Wednesday, October 27, 2010

So That’s Why It’s Called a Pyramid Scheme

This article by Joseph T. Wells (founder of the ACFE) won the "Best Article Award" in 2000 from the Journal of Accountancy. In reading it remember that this was written before the 'Enron, WorldCom, Tyco, AOL Time Warner' period. Although much regulation has been put in place since then, the problems faced by CPAs today are still similar to those that Wells mentions in this article.

- Nadine

Executive Summary:
  • CPAs ARE UNDER ATTACK for not doing enough in the war against fraud, and they are, at the same time, being asked to play an increasingly important role in the detection of fraud. Because CPAs are becoming more educated about the subject, success stories about their helping clients ferret out fraud are becoming more common.
  • FRAUD AND WHITE-COLLAR CRIMES are typically committed by older, better-educated offenders. Estimates of the total cost of occupational fraud to the economy are that it equals 6% of the U.S. gross domestic product—over $400 billion. Small businesses experience fraud losses at a rate almost 100 times that of the largest ones.
  • THE FIRST “CPAs” WERE SCRIBES in the pharaohs’ courts who were charged with fraud prevention and detection. Their role stayed much the same until the turn of the 20th century. Accrual basis accounting became more common and reporting issues became a top priority for the profession. Fraud detection was no longer the primary focus.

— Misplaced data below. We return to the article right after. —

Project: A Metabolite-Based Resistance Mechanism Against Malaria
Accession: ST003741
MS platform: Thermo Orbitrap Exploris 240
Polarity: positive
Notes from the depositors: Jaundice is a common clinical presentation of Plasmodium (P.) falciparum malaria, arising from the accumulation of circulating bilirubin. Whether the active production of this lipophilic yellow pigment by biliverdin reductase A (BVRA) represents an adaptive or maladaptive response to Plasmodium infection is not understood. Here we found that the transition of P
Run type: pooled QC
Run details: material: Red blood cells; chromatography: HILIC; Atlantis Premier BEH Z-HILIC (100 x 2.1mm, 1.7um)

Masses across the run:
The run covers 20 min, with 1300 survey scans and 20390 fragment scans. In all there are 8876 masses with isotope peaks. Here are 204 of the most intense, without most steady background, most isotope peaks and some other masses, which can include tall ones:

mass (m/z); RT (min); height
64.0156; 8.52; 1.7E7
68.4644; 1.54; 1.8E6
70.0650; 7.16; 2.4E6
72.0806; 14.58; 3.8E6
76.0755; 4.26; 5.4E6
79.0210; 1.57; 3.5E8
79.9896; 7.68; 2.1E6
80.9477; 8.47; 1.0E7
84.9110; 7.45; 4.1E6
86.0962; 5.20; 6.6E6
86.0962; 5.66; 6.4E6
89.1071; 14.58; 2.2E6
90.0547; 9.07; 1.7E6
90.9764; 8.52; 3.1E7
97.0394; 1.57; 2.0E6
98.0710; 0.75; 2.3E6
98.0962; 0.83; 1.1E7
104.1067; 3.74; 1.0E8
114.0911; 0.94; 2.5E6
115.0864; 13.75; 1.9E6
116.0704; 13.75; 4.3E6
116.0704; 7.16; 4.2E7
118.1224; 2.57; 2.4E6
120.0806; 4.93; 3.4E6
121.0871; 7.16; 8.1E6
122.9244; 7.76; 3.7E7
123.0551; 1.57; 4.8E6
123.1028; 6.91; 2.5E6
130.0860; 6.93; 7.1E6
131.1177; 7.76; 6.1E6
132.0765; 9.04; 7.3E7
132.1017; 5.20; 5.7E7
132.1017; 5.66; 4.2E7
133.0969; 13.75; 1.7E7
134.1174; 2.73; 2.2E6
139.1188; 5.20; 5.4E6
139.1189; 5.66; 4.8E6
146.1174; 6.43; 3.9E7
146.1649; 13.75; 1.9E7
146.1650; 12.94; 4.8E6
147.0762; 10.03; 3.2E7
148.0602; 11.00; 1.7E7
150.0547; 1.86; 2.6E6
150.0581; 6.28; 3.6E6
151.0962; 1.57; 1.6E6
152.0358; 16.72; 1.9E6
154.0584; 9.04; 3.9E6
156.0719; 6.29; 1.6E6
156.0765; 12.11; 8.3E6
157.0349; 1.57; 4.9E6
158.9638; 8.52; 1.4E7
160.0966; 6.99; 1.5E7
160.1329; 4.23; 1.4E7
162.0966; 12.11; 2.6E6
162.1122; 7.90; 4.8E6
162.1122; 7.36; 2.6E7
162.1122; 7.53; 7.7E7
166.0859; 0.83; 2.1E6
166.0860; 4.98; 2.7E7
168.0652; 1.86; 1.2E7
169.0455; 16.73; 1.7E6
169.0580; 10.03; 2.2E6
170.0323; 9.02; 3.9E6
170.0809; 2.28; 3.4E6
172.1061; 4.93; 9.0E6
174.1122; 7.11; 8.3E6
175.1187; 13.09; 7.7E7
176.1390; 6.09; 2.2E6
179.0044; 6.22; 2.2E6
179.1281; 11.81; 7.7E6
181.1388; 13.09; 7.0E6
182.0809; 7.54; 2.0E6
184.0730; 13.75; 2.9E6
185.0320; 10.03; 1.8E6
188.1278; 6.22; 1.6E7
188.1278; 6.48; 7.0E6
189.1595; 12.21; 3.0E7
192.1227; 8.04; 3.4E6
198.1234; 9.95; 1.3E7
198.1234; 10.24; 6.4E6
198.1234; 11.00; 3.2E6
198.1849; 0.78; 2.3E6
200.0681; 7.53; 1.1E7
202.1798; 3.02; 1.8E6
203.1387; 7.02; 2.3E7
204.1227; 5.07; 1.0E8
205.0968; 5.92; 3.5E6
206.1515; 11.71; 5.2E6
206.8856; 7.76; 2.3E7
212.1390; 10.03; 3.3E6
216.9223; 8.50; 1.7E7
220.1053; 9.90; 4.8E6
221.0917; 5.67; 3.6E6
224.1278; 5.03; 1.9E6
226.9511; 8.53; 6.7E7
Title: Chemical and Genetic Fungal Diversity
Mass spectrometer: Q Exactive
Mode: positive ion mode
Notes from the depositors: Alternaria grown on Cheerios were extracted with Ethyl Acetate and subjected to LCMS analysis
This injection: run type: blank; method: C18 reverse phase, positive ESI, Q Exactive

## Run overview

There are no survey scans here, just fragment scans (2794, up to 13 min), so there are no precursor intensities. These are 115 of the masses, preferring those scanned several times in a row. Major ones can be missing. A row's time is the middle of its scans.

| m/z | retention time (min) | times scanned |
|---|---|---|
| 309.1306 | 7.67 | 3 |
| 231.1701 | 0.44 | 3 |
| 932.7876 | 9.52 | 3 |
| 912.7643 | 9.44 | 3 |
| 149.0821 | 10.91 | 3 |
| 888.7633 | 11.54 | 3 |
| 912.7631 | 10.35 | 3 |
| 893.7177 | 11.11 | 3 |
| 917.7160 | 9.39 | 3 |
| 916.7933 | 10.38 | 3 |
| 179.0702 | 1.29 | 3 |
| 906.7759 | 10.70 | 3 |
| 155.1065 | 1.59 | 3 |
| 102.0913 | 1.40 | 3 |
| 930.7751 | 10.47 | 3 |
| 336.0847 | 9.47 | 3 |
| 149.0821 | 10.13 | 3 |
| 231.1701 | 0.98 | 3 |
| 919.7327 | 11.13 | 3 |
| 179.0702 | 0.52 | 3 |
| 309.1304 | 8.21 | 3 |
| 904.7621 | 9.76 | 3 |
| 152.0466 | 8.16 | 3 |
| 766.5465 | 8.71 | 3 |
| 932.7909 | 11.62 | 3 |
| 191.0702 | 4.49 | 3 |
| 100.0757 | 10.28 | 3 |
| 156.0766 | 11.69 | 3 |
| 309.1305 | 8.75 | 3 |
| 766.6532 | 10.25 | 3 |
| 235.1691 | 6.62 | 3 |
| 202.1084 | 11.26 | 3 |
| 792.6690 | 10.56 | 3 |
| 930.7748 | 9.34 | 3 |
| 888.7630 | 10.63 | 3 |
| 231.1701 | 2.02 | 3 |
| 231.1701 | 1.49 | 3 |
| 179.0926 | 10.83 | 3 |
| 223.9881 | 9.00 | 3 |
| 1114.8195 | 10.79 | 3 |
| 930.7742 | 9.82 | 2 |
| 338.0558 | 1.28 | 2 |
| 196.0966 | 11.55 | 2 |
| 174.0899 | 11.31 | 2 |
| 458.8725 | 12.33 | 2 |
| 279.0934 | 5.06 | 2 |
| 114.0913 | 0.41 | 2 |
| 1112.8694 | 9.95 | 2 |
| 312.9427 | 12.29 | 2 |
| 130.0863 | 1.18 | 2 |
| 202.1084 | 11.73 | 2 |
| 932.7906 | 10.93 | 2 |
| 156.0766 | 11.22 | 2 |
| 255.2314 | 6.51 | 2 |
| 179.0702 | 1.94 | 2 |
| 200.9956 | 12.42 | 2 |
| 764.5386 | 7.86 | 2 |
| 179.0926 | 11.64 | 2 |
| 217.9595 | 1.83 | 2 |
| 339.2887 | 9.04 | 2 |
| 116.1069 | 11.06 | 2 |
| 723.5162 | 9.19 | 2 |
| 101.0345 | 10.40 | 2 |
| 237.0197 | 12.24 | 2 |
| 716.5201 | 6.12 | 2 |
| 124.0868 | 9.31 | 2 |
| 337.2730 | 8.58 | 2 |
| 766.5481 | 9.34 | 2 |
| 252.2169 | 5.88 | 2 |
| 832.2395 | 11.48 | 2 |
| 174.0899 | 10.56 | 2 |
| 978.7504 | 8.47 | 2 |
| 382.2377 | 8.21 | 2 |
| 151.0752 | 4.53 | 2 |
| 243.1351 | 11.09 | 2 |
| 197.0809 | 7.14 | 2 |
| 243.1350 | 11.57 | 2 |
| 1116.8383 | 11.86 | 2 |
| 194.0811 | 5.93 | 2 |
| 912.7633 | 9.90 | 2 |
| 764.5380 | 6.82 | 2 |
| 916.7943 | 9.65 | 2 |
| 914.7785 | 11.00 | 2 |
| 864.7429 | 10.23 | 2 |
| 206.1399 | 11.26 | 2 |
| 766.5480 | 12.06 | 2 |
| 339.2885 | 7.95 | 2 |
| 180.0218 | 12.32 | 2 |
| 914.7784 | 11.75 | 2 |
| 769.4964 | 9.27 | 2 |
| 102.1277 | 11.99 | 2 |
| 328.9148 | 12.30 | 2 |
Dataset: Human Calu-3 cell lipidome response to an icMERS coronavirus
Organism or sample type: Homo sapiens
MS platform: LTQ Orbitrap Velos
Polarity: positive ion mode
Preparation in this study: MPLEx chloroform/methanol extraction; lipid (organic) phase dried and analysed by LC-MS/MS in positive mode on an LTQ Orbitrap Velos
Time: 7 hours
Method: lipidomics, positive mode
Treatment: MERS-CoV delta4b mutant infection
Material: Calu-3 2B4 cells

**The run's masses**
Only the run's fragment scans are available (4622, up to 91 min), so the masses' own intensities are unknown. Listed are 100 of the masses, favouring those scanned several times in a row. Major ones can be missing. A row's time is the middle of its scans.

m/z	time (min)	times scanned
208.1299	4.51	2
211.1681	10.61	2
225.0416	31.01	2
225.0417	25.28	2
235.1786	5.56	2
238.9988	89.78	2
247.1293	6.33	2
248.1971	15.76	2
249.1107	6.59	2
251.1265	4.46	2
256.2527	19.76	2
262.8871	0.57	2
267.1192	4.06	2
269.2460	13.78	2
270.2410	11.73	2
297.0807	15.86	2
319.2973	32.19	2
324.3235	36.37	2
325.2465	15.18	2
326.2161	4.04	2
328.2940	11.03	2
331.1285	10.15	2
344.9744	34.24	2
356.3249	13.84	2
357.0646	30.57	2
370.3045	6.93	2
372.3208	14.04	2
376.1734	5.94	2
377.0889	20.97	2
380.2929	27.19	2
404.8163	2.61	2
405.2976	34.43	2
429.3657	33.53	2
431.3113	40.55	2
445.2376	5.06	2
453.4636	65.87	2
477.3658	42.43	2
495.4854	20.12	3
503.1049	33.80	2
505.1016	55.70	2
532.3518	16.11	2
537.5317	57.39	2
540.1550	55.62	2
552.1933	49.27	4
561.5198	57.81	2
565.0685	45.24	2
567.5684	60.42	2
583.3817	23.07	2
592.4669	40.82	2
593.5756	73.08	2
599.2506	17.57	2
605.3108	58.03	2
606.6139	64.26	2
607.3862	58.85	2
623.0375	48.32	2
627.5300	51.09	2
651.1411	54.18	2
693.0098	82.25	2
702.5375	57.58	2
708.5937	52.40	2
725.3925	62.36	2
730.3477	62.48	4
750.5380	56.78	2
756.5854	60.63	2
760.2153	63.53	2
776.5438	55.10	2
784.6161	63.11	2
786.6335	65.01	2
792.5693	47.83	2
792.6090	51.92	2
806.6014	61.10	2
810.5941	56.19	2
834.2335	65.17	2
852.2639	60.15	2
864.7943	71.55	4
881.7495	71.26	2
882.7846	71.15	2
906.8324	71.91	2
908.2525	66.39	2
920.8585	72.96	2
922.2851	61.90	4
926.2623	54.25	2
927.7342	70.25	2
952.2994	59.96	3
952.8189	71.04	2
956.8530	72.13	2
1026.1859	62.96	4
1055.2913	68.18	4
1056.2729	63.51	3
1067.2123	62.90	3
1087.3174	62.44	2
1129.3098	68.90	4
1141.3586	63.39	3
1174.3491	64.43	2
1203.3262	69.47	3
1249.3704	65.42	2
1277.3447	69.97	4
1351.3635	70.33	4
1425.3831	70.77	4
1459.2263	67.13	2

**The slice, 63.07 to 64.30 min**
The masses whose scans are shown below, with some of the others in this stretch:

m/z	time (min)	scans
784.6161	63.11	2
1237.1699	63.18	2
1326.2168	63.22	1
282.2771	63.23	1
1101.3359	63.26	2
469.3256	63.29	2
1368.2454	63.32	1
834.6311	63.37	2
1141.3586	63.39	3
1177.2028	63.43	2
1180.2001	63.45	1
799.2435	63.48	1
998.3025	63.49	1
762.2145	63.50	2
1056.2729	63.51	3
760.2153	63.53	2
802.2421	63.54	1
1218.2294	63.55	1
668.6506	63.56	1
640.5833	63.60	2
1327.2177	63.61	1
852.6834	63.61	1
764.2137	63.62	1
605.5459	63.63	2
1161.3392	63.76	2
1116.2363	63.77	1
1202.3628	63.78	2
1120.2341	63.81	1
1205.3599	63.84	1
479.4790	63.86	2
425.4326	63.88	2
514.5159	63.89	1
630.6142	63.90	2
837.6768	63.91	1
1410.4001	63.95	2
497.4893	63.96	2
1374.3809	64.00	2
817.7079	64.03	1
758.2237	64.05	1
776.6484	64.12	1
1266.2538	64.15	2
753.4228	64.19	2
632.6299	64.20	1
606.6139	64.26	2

• IN THE 1980s THE ACCOUNTING PROFESSION began investing considerable resources in responding to the fraud problem. The National Commission on Fraudulent Financial Reporting (the Treadway commission) was formed and identified the “expectation gap.” The Committee of Sponsoring Organizations (COSO) issued a report calling for better internal control systems.
  • THE PUBLIC OVERSIGHT BOARD in a special report, In the Public Interest, concluded that “the public looks to the independent auditor to detect fraud, and it is the auditor’s responsibility to do so.” These activities culminated in the AICPA’s adopting Statement on Auditing Standards (SAS) no. 82, Consideration of Fraud in a Financial Statement Audit, which confirmed the profession’s commitment to detecting fraud.  
Click Here to Read: So That’s Why It’s Called a Pyramid Scheme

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